Jacob Rees-Mogg: I look forward to reading the characteristically accurate transcript Hansard will have for us tomorrow. The great thing about Hansard is that it allows us to correct our grammar—indeed, it often corrects it for us—but it does not allow us to correct the sense, so we will see what was said precisely. That is the choice. If the hon. Gentleman now wishes to move away from that choice...

Finance (No. 2) Bill (18 Apr 2017)

Jacob Rees-Mogg: I would explain the national debt of approaching £2 trillion because of the place where we started. It is very interesting that when the previous Chancellor, my right hon. Friend the Member for Tatton (Mr Osborne), started reducing the deficit he was told by Opposition Members, “Too far, too fast!” They chanted it like a mantra as he stood at the Dispatch Box nobly defending...

Finance (No. 2) Bill (18 Apr 2017)

Jacob Rees-Mogg: It has succeeded. We have the fastest growing economy in the G7. For all the stuff we heard a year ago, the economy has carried on motoring ahead. The economy has done pretty well every year now since 2010. That is the success of the economic strategy that the Government followed. The deficit is about a third of what it was in nominal terms, but as a percentage of GDP it is now within the...

Finance (No. 2) Bill (18 Apr 2017)

Jacob Rees-Mogg: I do apologise for a lack of humility. I shall try to do better in that regard. I am, however, flattered that the hon. Gentleman remembers my speeches from years ago. I admire his attention to the debates in this House. The point I was making then was that a deficit of £150 billion a year, or 10% or 11% of GDP, was completely unsustainable. It is now down to about £50 billion and...

Finance (No. 2) Bill (18 Apr 2017)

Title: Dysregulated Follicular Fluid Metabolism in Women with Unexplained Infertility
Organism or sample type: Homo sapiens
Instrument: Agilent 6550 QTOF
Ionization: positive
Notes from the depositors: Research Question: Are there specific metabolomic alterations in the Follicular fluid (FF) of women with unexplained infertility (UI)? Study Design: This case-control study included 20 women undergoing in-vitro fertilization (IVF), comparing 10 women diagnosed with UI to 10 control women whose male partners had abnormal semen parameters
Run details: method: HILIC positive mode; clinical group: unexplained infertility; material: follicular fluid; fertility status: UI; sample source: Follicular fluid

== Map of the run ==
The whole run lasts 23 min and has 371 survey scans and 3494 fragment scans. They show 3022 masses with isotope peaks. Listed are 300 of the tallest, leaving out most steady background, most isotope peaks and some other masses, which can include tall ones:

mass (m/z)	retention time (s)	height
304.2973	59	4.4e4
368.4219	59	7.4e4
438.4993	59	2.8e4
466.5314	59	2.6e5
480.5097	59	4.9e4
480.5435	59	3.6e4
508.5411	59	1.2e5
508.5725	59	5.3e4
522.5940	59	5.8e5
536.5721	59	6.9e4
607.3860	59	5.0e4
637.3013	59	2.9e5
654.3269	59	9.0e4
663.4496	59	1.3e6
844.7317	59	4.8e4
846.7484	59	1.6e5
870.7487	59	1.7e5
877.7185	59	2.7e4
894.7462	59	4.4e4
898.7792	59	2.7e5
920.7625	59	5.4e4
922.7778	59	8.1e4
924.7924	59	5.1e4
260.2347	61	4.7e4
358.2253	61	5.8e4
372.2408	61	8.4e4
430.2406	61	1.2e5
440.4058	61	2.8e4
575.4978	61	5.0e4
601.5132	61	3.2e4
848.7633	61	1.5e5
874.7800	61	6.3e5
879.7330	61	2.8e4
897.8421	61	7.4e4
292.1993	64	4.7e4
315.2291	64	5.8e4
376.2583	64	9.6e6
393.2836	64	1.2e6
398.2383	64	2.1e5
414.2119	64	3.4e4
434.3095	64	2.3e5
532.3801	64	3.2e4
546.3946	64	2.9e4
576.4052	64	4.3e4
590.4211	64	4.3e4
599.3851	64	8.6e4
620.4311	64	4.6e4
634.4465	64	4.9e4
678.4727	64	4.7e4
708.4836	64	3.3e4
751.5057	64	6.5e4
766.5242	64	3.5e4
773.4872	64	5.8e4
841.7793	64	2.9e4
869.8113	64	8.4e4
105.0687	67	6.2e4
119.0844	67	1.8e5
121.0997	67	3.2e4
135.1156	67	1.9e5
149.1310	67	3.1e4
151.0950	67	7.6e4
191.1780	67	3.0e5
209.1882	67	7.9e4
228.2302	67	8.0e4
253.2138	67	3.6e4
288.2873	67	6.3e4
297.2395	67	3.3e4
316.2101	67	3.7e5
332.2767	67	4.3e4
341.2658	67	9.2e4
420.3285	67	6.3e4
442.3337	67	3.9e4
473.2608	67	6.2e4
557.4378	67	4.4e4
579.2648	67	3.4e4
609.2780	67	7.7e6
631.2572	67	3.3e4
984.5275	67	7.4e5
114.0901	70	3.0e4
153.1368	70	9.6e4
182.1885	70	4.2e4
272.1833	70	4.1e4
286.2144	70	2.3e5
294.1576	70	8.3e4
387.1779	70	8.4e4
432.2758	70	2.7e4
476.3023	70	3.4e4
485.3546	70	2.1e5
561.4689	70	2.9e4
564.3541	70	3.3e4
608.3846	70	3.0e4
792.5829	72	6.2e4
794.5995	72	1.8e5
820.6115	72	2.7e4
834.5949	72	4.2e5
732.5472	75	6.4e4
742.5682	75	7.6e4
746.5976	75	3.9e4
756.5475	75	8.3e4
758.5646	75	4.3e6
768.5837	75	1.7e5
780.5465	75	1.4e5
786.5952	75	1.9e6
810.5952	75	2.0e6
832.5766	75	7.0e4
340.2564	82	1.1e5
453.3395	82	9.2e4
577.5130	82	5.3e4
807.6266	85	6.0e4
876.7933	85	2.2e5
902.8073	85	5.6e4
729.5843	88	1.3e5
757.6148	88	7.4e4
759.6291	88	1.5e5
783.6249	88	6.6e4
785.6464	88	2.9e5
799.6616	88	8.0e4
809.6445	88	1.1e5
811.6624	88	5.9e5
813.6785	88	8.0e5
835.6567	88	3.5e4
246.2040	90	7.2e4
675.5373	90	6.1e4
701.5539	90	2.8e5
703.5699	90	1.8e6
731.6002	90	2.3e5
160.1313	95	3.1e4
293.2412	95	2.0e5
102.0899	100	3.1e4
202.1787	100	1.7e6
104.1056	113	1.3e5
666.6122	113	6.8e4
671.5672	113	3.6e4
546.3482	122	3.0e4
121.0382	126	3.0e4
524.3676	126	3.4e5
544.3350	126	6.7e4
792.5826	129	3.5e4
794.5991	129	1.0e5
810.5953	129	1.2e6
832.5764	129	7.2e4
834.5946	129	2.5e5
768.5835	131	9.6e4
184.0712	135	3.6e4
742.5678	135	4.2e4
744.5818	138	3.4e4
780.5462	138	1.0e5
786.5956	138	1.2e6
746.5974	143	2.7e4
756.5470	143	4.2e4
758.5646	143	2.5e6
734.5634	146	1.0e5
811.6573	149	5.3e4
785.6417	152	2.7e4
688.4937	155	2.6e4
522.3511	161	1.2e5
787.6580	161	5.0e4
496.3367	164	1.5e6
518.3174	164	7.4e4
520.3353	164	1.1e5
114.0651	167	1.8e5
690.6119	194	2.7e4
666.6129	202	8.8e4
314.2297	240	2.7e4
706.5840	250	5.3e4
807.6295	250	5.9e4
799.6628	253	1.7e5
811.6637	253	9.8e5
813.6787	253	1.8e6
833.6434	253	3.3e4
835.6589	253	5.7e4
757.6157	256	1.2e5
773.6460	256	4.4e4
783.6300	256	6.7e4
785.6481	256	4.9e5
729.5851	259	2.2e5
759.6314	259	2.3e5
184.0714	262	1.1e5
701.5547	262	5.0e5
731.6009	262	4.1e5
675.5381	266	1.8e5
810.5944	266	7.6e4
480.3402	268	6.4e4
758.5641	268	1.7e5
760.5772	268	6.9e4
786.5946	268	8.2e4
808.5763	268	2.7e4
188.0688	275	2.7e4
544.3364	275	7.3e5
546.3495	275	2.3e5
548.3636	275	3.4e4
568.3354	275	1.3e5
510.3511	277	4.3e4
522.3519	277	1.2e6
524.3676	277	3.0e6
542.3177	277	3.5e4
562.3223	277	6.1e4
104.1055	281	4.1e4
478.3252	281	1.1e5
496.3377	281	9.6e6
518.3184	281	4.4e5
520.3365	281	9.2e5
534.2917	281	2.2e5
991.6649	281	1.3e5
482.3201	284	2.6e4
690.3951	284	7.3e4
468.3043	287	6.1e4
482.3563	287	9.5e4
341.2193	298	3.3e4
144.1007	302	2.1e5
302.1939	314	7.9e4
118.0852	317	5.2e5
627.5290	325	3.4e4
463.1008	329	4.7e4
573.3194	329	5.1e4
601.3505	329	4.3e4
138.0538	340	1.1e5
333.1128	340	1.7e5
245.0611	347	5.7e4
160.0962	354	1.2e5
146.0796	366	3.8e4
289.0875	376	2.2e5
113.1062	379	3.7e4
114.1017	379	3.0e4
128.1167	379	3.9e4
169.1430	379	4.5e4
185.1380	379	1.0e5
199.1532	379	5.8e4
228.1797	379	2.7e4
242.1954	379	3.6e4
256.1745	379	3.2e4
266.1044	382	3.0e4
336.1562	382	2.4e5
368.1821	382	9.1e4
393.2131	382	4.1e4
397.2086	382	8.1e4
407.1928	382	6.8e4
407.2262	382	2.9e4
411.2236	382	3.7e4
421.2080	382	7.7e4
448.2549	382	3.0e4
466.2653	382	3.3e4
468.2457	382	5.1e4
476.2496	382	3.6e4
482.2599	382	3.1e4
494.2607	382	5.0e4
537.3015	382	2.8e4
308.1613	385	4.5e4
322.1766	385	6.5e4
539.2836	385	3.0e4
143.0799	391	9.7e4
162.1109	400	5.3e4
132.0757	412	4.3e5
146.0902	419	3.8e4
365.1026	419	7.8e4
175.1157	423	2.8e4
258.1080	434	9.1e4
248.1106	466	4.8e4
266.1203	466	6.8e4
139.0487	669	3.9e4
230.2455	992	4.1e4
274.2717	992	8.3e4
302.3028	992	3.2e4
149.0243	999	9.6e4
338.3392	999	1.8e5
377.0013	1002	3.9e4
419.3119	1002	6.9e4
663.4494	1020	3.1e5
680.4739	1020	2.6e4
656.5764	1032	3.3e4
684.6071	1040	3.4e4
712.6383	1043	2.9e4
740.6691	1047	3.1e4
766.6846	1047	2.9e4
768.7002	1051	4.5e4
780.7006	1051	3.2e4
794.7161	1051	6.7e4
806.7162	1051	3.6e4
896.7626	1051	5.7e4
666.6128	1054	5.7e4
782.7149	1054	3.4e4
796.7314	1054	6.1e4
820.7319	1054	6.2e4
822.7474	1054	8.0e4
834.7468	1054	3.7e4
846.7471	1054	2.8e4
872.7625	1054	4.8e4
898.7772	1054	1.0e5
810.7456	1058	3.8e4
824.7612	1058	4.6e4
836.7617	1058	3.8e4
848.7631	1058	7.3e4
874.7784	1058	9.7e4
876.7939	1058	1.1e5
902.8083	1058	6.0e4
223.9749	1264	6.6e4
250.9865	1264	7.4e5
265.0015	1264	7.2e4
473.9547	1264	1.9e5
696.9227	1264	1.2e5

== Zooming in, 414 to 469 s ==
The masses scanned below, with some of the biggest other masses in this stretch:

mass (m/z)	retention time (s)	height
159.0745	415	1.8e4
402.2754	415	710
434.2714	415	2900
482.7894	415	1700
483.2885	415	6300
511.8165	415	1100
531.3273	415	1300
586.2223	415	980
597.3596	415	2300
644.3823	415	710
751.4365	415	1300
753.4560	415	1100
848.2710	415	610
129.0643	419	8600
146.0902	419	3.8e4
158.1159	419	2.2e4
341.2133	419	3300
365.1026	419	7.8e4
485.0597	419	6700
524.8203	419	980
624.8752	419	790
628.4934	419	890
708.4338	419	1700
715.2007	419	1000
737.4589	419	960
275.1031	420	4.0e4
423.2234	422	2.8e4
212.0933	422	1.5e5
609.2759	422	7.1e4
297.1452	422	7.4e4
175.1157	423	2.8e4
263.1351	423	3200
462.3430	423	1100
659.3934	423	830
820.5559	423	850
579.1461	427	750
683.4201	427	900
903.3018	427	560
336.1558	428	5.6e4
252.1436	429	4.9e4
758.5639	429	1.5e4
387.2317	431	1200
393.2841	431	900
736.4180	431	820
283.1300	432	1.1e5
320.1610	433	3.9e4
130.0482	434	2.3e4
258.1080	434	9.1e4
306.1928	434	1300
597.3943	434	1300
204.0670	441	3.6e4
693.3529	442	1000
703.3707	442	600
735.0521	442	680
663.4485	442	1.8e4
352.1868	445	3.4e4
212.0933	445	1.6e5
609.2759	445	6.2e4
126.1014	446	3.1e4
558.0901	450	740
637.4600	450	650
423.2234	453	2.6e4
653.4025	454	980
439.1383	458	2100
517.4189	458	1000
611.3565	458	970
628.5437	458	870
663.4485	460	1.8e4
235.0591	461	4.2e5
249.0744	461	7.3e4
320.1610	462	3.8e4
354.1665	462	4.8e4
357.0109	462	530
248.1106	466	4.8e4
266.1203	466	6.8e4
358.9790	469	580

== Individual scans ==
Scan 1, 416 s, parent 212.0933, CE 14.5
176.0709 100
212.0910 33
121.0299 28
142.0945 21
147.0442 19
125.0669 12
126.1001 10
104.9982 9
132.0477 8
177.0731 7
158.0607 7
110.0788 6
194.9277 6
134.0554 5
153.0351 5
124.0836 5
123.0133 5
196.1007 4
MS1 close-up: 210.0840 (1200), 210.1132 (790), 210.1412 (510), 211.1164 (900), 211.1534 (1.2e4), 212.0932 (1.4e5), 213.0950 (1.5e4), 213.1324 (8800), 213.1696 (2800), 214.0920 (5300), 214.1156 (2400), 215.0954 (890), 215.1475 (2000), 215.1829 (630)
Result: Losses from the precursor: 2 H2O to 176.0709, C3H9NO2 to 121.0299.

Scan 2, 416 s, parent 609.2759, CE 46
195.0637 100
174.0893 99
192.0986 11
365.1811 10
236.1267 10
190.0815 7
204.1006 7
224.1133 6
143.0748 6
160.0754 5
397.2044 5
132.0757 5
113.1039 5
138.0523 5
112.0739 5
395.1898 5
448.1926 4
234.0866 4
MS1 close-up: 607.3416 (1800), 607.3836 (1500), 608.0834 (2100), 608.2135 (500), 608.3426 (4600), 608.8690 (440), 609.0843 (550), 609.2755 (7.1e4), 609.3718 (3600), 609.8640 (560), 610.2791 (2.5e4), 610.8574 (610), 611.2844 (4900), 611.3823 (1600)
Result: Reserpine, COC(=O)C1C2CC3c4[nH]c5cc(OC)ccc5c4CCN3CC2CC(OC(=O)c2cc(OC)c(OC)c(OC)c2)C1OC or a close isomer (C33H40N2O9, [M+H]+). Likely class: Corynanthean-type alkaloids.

Jacob Rees-Mogg: My hon. Friend comes from Somerset and her parents are constituents of mine. For both those reasons, she is invariably right and on this occasion particularly so. There is no money tree. It has to come from the success of businesses. It is a matter of balance. The hon. Member for Stalybridge and Hyde (Jonathan Reynolds) wishes to get away from that balance, but it had to be done at the right...

Finance (No. 2) Bill (18 Apr 2017)

Jacob Rees-Mogg: Targets are based on forecasts and forecasts have variables within them that even the wonderful, or not always wonderful, boffins cannot get absolutely right. What matters is not the precision of the forecast, but the broad trend of the economy. We have had consistent economic growth. We have the highest employment on record. This is an enormous achievement. As I said a moment ago, we have...

Finance (No. 2) Bill (18 Apr 2017)

Jacob Rees-Mogg: I do not agree with that analysis. My analysis is that the austerity allowed for a looser monetary policy which had beneficial consequences, that between 2010 and 2012 it was essential to operate a very tight fiscal policy to permit exactly the type of monetary policy to which the hon. Gentleman has referred, and that it would not have been possible to maintain the confidence of the markets...

Finance (No. 2) Bill (18 Apr 2017)

Jacob Rees-Mogg: That is because Labour always inherits a wonderful financial situation from the Conservatives and we always inherit a mess from it.

Finance (No. 2) Bill (18 Apr 2017)

Jacob Rees-Mogg: The hon. Gentleman quotes the OBR, which was one of the few forecasters that was responsible enough a year ago not to make wild assumptions about what Brexit would mean. Most of the other forecasters thought they knew what would happen and got it comprehensively wrong. It shows prudence, caution and common sense not to try to forecast that which is essentially unknowable.

Finance (No. 2) Bill (18 Apr 2017)

Jacob Rees-Mogg: The point I was trying to make was that we have had incredibly wrong forecasts from all these illustrious bodies. The hon. Gentleman was only wrong on the OBR. I criticised lots and lots of bodies; the OBR was the one I singled out for not being so foolish as to make erroneous forecasts. The Treasury, the International Monetary Fund and the Bank of England all said that the day we left there...